But in fact, proponents and opponents of birthright citizenship alike consistently interpreted the Act, just as they did the Fourteenth Amendment, to cover the children of aliens. In one exchange, Cowan, in a preview of his later opposition to the Howard text, “ask[ed] whether [the Act] will not have the effect of naturalizing the children of Chinese and Gypsies born in this country?” Trumbull replied: “Undoubtedly. … [T]he child of an Asiatic is just as much a citizen as the child of a European.”33

Source: James Ho, Defining “American”: Birthright Citizenship and the Original Understanding of the 14th Amendment

James Ho, Defining “American”: Birthright Citizenship and the Original Understanding of the 14th Amendment

James Ho explains why the expression “subject to any foreign power” is so often misunderstood and that the legislative history shows no support for the interpretation that this would exclude children born to alien parents. Note also that the Civil Right’s Act’s language applies to the child, not the parents and thus it appears to be similar in extent to the meaning of ‘subject to the jurisdiction” which by the fewest words excludes children born to parents who are invading military or foreign dignitaries. These are well known categories excluded from the Common Law definition.

The 1866 Civil Rights Act likewise offers no support. Enacted less than two months before the Senate adopted the Howard amendment, the Act guarantees birthright citizenship to “all persons born in the United States and not subject to any foreign power, excluding Indians not taxed.”32 Repeal proponents contend that all aliens are “subject to a[] foreign power,” and that this is relevant because the Fourteenth Amendment was ratified to ensure the Act’s validity.

But in fact, proponents and opponents of birthright citizenship alike consistently interpreted the Act, just as they did the Fourteenth Amendment, to cover the children of aliens. In one exchange, Cowan, in a preview of his later opposition to the Howard text, “ask[ed] whether [the Act] will not have the effect of naturalizing the children of Chinese and Gypsies born in this country?” Trumbull replied: “Undoubtedly. … [T]he child of an Asiatic is just as much a citizen as the child of a European.”33

Source: James Ho, Defining “American”: Birthright Citizenship and the Original Understanding of the 14th Amendment

James Ho, Defining “American”: Birthright Citizenship and the Original Understanding of the 14th Amendment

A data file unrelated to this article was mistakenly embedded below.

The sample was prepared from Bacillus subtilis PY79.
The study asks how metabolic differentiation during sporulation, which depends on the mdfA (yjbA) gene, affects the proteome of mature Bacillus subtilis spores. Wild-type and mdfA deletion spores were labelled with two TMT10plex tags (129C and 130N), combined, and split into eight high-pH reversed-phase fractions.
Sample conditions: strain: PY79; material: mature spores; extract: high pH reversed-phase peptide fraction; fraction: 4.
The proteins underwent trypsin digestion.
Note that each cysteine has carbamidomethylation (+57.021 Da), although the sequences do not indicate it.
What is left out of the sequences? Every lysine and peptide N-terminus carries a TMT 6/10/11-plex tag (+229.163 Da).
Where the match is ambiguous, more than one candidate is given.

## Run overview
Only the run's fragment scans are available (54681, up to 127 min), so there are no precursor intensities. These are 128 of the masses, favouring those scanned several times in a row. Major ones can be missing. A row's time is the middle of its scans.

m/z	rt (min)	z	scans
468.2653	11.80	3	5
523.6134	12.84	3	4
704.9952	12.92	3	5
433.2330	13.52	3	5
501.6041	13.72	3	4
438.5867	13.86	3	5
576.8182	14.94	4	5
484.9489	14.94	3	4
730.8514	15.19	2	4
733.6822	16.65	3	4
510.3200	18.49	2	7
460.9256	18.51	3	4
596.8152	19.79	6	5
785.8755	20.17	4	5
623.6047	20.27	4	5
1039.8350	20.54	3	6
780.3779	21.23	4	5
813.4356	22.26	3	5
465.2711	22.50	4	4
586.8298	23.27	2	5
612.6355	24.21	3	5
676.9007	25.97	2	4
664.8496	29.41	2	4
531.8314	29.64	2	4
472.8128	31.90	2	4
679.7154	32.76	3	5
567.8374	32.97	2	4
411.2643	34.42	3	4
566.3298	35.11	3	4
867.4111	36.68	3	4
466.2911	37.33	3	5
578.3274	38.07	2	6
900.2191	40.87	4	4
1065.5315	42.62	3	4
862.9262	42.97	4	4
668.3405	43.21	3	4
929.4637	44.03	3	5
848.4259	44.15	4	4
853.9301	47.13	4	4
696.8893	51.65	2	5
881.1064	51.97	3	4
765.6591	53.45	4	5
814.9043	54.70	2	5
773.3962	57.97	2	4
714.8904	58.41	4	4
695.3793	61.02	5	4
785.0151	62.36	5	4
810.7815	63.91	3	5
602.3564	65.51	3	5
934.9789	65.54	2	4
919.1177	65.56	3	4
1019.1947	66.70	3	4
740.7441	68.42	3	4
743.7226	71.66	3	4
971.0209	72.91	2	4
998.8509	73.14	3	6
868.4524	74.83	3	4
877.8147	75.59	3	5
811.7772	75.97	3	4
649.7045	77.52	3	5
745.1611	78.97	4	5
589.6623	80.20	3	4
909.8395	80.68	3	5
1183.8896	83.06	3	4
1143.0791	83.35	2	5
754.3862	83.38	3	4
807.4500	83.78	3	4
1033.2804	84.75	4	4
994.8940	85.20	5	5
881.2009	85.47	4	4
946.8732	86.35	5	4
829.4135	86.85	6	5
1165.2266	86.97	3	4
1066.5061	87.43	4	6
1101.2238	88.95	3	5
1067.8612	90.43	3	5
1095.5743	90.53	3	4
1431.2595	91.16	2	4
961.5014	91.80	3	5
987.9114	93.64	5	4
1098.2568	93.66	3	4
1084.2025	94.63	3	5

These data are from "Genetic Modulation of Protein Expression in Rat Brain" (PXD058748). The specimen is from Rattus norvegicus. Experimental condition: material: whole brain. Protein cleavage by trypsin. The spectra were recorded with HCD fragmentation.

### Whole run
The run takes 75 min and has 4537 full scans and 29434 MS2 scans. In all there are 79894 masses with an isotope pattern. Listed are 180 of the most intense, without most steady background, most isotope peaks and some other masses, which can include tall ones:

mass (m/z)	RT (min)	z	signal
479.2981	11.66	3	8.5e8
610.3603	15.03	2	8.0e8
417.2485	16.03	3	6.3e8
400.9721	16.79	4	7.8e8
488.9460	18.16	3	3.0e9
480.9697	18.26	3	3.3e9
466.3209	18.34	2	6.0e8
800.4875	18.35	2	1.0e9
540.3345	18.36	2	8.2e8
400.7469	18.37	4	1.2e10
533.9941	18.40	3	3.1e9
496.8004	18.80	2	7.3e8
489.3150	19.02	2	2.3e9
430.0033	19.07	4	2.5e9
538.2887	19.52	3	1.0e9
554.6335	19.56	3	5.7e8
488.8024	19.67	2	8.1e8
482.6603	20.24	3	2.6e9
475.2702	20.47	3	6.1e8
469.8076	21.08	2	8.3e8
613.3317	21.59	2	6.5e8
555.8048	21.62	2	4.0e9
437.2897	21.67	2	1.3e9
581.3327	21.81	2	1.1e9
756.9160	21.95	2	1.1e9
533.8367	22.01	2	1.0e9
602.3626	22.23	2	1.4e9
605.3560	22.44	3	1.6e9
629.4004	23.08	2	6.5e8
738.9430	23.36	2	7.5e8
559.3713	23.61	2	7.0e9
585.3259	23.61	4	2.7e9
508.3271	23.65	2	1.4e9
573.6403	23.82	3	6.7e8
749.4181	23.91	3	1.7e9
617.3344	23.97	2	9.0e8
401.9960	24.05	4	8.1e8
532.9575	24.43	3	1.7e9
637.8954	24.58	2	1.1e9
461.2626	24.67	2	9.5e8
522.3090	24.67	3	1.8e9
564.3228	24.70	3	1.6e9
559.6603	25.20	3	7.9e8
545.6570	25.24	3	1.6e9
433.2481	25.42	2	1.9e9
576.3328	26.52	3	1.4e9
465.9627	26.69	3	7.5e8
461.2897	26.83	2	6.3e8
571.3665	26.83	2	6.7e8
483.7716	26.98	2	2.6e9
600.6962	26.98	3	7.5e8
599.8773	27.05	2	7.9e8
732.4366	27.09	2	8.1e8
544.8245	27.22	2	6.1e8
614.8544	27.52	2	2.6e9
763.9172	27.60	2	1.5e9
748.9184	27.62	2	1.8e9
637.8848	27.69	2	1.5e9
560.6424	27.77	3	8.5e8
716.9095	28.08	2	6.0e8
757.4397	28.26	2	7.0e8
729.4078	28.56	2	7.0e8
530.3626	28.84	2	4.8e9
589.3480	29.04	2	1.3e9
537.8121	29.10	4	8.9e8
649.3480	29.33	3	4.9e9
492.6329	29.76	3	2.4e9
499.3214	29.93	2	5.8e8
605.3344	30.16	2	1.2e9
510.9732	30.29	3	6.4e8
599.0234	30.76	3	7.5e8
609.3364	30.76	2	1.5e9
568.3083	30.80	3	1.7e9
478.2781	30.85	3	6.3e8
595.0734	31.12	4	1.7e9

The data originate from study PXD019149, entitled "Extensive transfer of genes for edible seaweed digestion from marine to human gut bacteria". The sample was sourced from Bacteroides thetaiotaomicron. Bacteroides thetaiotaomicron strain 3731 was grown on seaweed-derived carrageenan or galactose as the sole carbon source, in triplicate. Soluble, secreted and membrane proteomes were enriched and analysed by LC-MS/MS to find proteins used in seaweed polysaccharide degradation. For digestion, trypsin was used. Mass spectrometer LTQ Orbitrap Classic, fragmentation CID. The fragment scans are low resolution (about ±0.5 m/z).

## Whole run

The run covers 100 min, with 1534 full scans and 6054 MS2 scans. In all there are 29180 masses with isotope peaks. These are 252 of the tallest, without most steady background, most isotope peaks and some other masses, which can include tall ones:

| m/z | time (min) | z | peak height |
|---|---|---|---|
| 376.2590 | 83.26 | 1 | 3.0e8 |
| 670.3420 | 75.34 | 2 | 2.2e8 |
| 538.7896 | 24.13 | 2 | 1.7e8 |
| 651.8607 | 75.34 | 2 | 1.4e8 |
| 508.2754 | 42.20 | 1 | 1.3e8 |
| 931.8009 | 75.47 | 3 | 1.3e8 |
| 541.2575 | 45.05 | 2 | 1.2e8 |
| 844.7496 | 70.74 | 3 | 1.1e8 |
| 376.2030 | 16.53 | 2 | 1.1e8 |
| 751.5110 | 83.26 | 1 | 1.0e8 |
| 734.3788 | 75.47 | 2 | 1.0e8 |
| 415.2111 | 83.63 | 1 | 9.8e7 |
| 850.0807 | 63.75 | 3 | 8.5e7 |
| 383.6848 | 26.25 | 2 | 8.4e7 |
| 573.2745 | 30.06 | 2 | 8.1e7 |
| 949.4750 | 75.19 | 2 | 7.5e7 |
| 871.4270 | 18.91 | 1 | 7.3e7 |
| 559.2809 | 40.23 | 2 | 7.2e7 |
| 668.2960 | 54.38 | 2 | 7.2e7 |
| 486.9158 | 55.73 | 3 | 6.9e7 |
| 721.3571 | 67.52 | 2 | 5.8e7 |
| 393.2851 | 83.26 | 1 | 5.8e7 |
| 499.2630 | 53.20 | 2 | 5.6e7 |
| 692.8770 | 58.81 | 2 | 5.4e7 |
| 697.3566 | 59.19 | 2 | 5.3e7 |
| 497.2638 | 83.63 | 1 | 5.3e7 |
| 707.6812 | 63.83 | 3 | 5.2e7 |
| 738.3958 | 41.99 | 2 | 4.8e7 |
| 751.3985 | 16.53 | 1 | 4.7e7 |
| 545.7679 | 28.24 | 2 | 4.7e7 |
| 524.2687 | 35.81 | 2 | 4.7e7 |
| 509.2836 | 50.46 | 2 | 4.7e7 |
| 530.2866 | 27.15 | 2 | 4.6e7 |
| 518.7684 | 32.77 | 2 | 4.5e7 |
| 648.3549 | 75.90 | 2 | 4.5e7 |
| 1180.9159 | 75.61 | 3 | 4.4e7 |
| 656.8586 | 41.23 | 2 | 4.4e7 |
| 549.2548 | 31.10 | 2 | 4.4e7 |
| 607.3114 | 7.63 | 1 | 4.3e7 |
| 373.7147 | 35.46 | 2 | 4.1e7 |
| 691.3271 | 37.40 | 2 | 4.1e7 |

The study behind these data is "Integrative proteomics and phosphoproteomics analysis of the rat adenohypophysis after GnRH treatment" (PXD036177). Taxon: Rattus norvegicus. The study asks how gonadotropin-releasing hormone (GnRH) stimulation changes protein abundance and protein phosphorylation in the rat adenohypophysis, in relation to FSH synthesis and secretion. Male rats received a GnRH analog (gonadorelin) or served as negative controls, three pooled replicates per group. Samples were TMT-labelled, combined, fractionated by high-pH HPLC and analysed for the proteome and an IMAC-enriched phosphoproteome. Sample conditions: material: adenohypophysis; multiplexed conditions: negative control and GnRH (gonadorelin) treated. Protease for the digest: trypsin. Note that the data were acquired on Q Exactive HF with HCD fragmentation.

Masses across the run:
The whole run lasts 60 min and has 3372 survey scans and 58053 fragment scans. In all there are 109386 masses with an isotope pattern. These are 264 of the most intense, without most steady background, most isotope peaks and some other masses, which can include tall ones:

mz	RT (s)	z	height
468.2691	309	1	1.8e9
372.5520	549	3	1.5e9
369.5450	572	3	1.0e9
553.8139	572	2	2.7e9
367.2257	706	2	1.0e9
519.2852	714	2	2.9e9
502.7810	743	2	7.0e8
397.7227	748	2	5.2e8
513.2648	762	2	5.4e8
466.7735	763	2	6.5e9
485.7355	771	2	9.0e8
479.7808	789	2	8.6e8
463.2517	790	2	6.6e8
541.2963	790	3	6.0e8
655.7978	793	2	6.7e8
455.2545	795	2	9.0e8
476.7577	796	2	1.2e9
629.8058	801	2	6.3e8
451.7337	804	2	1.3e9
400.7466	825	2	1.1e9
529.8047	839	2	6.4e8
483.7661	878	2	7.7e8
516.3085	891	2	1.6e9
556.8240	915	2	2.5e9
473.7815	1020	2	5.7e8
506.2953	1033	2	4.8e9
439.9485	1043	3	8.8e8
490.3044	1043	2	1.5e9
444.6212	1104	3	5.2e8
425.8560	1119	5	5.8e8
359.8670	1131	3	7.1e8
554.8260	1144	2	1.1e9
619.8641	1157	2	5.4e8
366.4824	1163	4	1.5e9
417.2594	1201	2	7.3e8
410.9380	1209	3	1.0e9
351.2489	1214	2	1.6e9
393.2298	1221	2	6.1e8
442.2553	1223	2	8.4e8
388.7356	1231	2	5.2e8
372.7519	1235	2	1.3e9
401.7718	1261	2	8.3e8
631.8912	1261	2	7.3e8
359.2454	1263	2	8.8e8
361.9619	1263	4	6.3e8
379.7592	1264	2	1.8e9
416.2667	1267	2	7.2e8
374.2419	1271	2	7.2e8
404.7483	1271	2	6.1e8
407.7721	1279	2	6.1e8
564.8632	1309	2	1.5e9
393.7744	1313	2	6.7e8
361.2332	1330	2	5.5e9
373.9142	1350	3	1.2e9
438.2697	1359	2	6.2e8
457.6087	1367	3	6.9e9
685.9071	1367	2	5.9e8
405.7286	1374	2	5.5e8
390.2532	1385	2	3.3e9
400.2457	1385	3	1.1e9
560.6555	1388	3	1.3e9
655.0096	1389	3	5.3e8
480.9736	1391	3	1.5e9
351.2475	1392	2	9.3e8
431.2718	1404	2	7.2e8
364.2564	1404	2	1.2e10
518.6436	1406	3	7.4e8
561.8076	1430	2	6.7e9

James Ho explains why the expression “subject to any foreign power” is so often misunderstood and that the legislative history shows no support for the interpretation that this would exclude children born to alien parents. Note also that the Civil Right’s Act’s language applies to the child, not the parents and thus it appears to be similar in extent to the meaning of ‘subject to the jurisdiction” which by the fewest words excludes children born to parents who are invading military or foreign dignitaries. These are well known categories excluded from the Common Law definition.

The 1866 Civil Rights Act likewise offers no support. Enacted less than two months before the Senate adopted the Howard amendment, the Act guarantees birthright citizenship to “all persons born in the United States and not subject to any foreign power, excluding Indians not taxed.”32 Repeal proponents contend that all aliens are “subject to a[] foreign power,” and that this is relevant because the Fourteenth Amendment was ratified to ensure the Act’s validity.

But in fact, proponents and opponents of birthright citizenship alike consistently interpreted the Act, just as they did the Fourteenth Amendment, to cover the children of aliens. In one exchange, Cowan, in a preview of his later opposition to the Howard text, “ask[ed] whether [the Act] will not have the effect of naturalizing the children of Chinese and Gypsies born in this country?” Trumbull replied: “Undoubtedly. … [T]he child of an Asiatic is just as much a citizen as the child of a European.”33

Source: James Ho, Defining “American”: Birthright Citizenship and the Original Understanding of the 14th Amendment